By Jack Milnthorpe, Trainee Solicitor
It’s estimated that 1 in 2 people will experience cancer during their life and these are some of the highest affliction statistics of any disease worldwide. The effect of the Covid-19 pandemic, and the consequential lockdowns, have affected almost every part of life – and unfortunately cancer diagnosis is no different in this regard.
Since the first UK lockdown was announced, access to cancer screenings have been suspended and in essence, only the most urgent and symptomatic cases have been prioritised for treatment and further diagnosis. The impact of this cannot be overstated; research from the Lancet earlier this year estimated that, of the four most common cancer types alone, there could be up to 3,621 avoidable deaths in the next 5 years due to lack of cancer diagnosis.
This has the potential to have a large impact on medical negligence claims relating to cancer in the aftermath of the pandemic and any future lockdowns which may occur due to the physical cost these delays could be having.
On the most basic level, medical negligence claims must, at law, satisfy all three stages of a three limb test comprised of the following;
1. That the patient was owed a duty of care by the medical professional;
2. That the duty of care owed to the patient in 1 above was breached; and
3. The breach of the duty of care caused harm which was reasonably foreseeable.
Point one of this test is unlikely to be impacted by Covid-19 as medical professionals generally owe a duty of care to their patients as one would expect; and a pandemic is unlikely to reduce this duty of care.
For limbs 2 and 3, Covid-19 is presenting risks for medical negligence to emerge in relation to Cancer diagnosis. Hundreds of thousands of routine cancer screenings have been missed already this year and, according to Cancer Research UK, urgent Cancer referrals have dropped to 25% of their pre-pandemic levels.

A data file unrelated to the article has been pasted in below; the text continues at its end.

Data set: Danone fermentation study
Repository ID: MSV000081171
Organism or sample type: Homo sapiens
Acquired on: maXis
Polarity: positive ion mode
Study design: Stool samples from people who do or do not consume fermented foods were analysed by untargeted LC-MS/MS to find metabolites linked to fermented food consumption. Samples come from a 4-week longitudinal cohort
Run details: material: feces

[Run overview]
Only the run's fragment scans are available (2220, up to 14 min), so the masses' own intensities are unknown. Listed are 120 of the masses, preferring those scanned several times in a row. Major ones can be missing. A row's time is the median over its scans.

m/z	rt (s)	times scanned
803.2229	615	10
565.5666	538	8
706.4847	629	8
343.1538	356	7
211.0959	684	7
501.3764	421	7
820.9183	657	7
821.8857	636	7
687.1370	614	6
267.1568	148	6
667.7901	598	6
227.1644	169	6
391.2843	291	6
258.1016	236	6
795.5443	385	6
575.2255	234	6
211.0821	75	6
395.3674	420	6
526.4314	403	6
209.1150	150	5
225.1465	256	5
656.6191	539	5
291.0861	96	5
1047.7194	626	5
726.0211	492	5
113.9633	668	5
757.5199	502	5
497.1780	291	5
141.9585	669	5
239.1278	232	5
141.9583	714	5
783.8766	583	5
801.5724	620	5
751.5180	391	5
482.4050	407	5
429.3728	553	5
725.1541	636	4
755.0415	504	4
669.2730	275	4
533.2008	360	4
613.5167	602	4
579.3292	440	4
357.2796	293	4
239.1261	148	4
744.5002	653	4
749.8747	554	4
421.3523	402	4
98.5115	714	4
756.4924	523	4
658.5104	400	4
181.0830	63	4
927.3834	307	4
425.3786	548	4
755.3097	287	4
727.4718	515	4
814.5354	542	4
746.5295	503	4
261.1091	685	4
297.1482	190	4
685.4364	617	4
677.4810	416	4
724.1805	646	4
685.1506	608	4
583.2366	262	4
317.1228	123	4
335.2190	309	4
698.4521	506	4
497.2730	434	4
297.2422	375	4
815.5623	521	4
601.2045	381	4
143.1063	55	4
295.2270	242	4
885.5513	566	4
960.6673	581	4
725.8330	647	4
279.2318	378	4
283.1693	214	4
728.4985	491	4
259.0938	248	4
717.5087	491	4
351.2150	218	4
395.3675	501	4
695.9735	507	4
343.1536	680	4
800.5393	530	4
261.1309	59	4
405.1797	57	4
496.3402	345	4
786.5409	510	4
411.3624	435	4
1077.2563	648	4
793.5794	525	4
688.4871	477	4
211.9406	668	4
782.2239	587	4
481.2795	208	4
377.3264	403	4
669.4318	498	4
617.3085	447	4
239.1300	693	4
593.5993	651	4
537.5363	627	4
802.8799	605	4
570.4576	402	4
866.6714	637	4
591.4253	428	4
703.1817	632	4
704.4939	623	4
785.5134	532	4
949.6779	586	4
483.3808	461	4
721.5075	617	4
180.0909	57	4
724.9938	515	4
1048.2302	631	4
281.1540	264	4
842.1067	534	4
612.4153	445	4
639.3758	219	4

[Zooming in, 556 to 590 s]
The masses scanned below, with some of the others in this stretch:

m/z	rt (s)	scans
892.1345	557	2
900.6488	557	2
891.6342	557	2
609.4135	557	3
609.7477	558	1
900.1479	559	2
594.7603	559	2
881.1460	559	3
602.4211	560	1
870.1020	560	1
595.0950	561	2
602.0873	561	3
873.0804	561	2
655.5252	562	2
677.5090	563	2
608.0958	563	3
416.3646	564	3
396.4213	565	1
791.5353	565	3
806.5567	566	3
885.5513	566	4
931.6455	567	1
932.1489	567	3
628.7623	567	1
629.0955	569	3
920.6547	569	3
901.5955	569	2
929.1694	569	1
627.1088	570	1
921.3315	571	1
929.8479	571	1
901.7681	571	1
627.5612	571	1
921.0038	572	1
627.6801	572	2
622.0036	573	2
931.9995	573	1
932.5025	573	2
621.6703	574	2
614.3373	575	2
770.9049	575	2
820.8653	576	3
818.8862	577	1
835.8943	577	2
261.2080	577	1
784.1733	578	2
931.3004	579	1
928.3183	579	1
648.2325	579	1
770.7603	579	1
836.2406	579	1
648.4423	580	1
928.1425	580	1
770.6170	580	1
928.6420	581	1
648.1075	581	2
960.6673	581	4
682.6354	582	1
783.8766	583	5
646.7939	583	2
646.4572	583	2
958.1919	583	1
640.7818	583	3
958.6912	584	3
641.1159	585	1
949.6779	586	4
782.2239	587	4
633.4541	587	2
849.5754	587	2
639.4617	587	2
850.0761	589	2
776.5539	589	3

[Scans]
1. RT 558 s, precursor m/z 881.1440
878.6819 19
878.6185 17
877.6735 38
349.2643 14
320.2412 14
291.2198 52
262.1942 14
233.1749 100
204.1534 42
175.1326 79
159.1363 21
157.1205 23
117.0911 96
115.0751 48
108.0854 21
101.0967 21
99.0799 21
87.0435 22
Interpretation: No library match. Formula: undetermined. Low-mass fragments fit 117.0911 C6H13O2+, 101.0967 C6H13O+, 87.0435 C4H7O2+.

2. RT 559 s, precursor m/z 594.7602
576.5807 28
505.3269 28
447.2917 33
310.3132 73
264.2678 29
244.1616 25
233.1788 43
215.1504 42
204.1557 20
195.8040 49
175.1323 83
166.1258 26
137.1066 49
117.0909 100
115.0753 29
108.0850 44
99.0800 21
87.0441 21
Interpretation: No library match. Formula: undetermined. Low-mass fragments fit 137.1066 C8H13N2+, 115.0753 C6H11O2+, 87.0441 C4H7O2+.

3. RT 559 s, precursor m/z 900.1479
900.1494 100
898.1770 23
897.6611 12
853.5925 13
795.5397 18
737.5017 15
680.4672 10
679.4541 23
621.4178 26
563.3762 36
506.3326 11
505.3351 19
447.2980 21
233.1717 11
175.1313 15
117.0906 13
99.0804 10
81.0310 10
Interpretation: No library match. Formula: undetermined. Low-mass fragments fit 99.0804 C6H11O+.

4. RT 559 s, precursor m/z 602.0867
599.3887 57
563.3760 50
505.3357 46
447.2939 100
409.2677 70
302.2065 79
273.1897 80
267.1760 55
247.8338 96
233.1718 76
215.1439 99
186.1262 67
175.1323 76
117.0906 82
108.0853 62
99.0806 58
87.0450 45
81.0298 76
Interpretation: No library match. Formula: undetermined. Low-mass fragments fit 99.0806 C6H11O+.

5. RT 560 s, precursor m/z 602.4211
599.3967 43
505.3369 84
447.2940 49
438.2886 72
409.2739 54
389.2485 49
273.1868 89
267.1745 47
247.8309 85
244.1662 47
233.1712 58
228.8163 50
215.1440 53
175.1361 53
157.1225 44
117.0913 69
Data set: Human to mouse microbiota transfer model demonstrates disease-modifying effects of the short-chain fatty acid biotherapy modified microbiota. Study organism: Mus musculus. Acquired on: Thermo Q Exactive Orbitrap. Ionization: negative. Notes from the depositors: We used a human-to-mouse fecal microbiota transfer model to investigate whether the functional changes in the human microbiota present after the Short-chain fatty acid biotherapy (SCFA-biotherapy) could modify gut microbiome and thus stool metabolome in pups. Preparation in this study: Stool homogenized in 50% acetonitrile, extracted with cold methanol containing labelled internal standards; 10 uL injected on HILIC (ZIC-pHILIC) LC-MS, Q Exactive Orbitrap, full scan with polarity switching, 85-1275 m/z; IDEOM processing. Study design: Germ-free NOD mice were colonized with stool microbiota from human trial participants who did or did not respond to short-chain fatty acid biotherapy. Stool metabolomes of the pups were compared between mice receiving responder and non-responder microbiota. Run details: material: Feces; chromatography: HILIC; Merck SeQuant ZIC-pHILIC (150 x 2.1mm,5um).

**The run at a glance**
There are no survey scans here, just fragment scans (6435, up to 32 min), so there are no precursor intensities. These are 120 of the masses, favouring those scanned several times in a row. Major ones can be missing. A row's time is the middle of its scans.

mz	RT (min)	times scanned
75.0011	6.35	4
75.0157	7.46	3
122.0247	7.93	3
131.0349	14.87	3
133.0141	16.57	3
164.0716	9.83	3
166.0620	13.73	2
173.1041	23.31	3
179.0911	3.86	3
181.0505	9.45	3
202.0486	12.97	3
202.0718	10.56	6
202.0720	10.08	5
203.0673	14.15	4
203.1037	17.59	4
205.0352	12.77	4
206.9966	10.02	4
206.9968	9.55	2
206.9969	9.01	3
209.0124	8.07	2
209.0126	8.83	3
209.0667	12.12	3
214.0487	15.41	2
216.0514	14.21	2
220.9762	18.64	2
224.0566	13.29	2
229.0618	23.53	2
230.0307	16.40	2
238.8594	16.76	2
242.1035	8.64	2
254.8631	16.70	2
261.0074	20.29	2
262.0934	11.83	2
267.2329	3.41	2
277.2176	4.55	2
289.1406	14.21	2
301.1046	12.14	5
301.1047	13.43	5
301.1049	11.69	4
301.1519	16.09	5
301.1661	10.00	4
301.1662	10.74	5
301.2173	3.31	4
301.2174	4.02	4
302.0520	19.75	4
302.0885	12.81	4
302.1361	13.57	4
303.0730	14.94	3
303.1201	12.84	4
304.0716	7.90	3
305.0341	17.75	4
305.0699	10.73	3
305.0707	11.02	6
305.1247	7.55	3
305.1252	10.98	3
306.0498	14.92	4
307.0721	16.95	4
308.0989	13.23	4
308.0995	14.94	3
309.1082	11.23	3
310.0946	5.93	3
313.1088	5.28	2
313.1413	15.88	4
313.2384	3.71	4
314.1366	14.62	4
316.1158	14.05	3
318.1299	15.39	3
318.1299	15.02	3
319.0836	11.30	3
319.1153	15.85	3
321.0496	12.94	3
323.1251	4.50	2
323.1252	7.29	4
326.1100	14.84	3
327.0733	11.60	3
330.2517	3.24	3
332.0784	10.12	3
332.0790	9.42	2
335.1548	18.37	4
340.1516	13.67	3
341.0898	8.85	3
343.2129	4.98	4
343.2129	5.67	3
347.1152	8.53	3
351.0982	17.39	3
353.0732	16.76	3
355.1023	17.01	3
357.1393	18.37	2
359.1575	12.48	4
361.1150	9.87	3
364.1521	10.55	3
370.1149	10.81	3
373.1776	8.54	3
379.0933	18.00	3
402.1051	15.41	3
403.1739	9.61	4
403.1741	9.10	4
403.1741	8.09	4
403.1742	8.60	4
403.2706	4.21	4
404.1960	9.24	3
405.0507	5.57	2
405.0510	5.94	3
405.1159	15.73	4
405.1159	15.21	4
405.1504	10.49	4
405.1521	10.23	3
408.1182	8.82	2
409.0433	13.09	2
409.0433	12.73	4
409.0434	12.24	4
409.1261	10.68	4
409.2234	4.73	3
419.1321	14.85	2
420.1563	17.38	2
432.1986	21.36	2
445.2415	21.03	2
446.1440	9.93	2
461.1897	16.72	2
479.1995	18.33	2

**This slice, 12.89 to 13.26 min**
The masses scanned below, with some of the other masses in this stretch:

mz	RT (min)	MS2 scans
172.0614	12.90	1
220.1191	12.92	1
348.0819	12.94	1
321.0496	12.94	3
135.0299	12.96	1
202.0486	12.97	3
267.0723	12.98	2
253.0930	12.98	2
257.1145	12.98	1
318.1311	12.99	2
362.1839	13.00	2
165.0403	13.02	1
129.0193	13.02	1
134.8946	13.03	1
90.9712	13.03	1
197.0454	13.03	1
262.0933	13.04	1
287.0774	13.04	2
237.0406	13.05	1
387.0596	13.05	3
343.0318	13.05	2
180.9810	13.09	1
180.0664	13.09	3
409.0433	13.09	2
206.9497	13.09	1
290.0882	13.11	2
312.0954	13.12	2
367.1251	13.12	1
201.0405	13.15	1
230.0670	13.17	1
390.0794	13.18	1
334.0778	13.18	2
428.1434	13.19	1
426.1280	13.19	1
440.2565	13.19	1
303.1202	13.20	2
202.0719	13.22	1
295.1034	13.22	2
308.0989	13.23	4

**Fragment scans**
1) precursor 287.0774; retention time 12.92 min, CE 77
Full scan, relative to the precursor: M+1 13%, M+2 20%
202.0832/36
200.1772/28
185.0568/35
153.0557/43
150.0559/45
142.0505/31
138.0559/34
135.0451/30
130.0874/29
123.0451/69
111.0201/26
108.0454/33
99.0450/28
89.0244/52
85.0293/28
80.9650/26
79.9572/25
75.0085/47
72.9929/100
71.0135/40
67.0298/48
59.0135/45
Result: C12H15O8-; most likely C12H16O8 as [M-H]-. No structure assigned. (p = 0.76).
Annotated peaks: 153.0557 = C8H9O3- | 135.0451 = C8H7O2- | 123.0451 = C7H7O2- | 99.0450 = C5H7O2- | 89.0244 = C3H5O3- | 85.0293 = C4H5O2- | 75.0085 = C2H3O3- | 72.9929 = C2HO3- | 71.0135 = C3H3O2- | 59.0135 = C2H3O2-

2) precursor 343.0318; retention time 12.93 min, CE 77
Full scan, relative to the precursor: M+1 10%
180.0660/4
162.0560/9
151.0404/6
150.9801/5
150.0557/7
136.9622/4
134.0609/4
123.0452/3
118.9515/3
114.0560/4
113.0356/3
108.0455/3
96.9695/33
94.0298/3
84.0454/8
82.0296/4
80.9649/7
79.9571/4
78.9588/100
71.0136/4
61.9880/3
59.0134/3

Additionally, more and more triages with medical professionals are taking place over video chat due to social distancing – whether this is sufficient for a medical professional to diagnose cancer still remains contested. This means that as fewer people are seen by medical professionals in person – and the majority of these are for those already obviously presenting with symptoms – there could be thousands of individuals with cancer not being correctly diagnosed and having treatment delayed – worsening their condition.
If these measures are found by the court to satisfy limbs 2 and 3 of the medical negligence test then there could be real grounds to prosecute medical professionals who through negligently delaying cancer screening have caused people already suffering under lockdown further harm.
On balance, it must be considered that some medical Defendants are already using these same points as a defence; namely that lockdown resulted in unprecedented circumstances and the measures were put in place due to social distancing. However, given that multiple professional bodies including the Central Medical Counsel and the Royal Counsel of Physicians have stated that medical professionals should continue to work within their areas of competency it is unknown how much water the defence of Covid-19 will hold – especially as the longer Covid-19 endures the less unprecedented the circumstances are.
As a result of this, the possibility for medical negligence as a result of delayed cancer screenings becomes ever-more real and harmful as time goes on. This could see a real possibility of medical negligence claims on these grounds also increasing as time goes on.
Given the serious effects of medical negligence and the technical nature of medical negligence litigation, it is strongly advised that you obtain specialist legal advice in relation to all kinds of negligence; include Covid-19 related negligence relating to cancer. Every set of circumstances is different and must be approached as such.
If you are worried that you have experienced Covid-19 related medical negligence, please contact the Personal Injury and Medical Negligence Department at The Wilkes Partnership LLP on 0121 233 4333.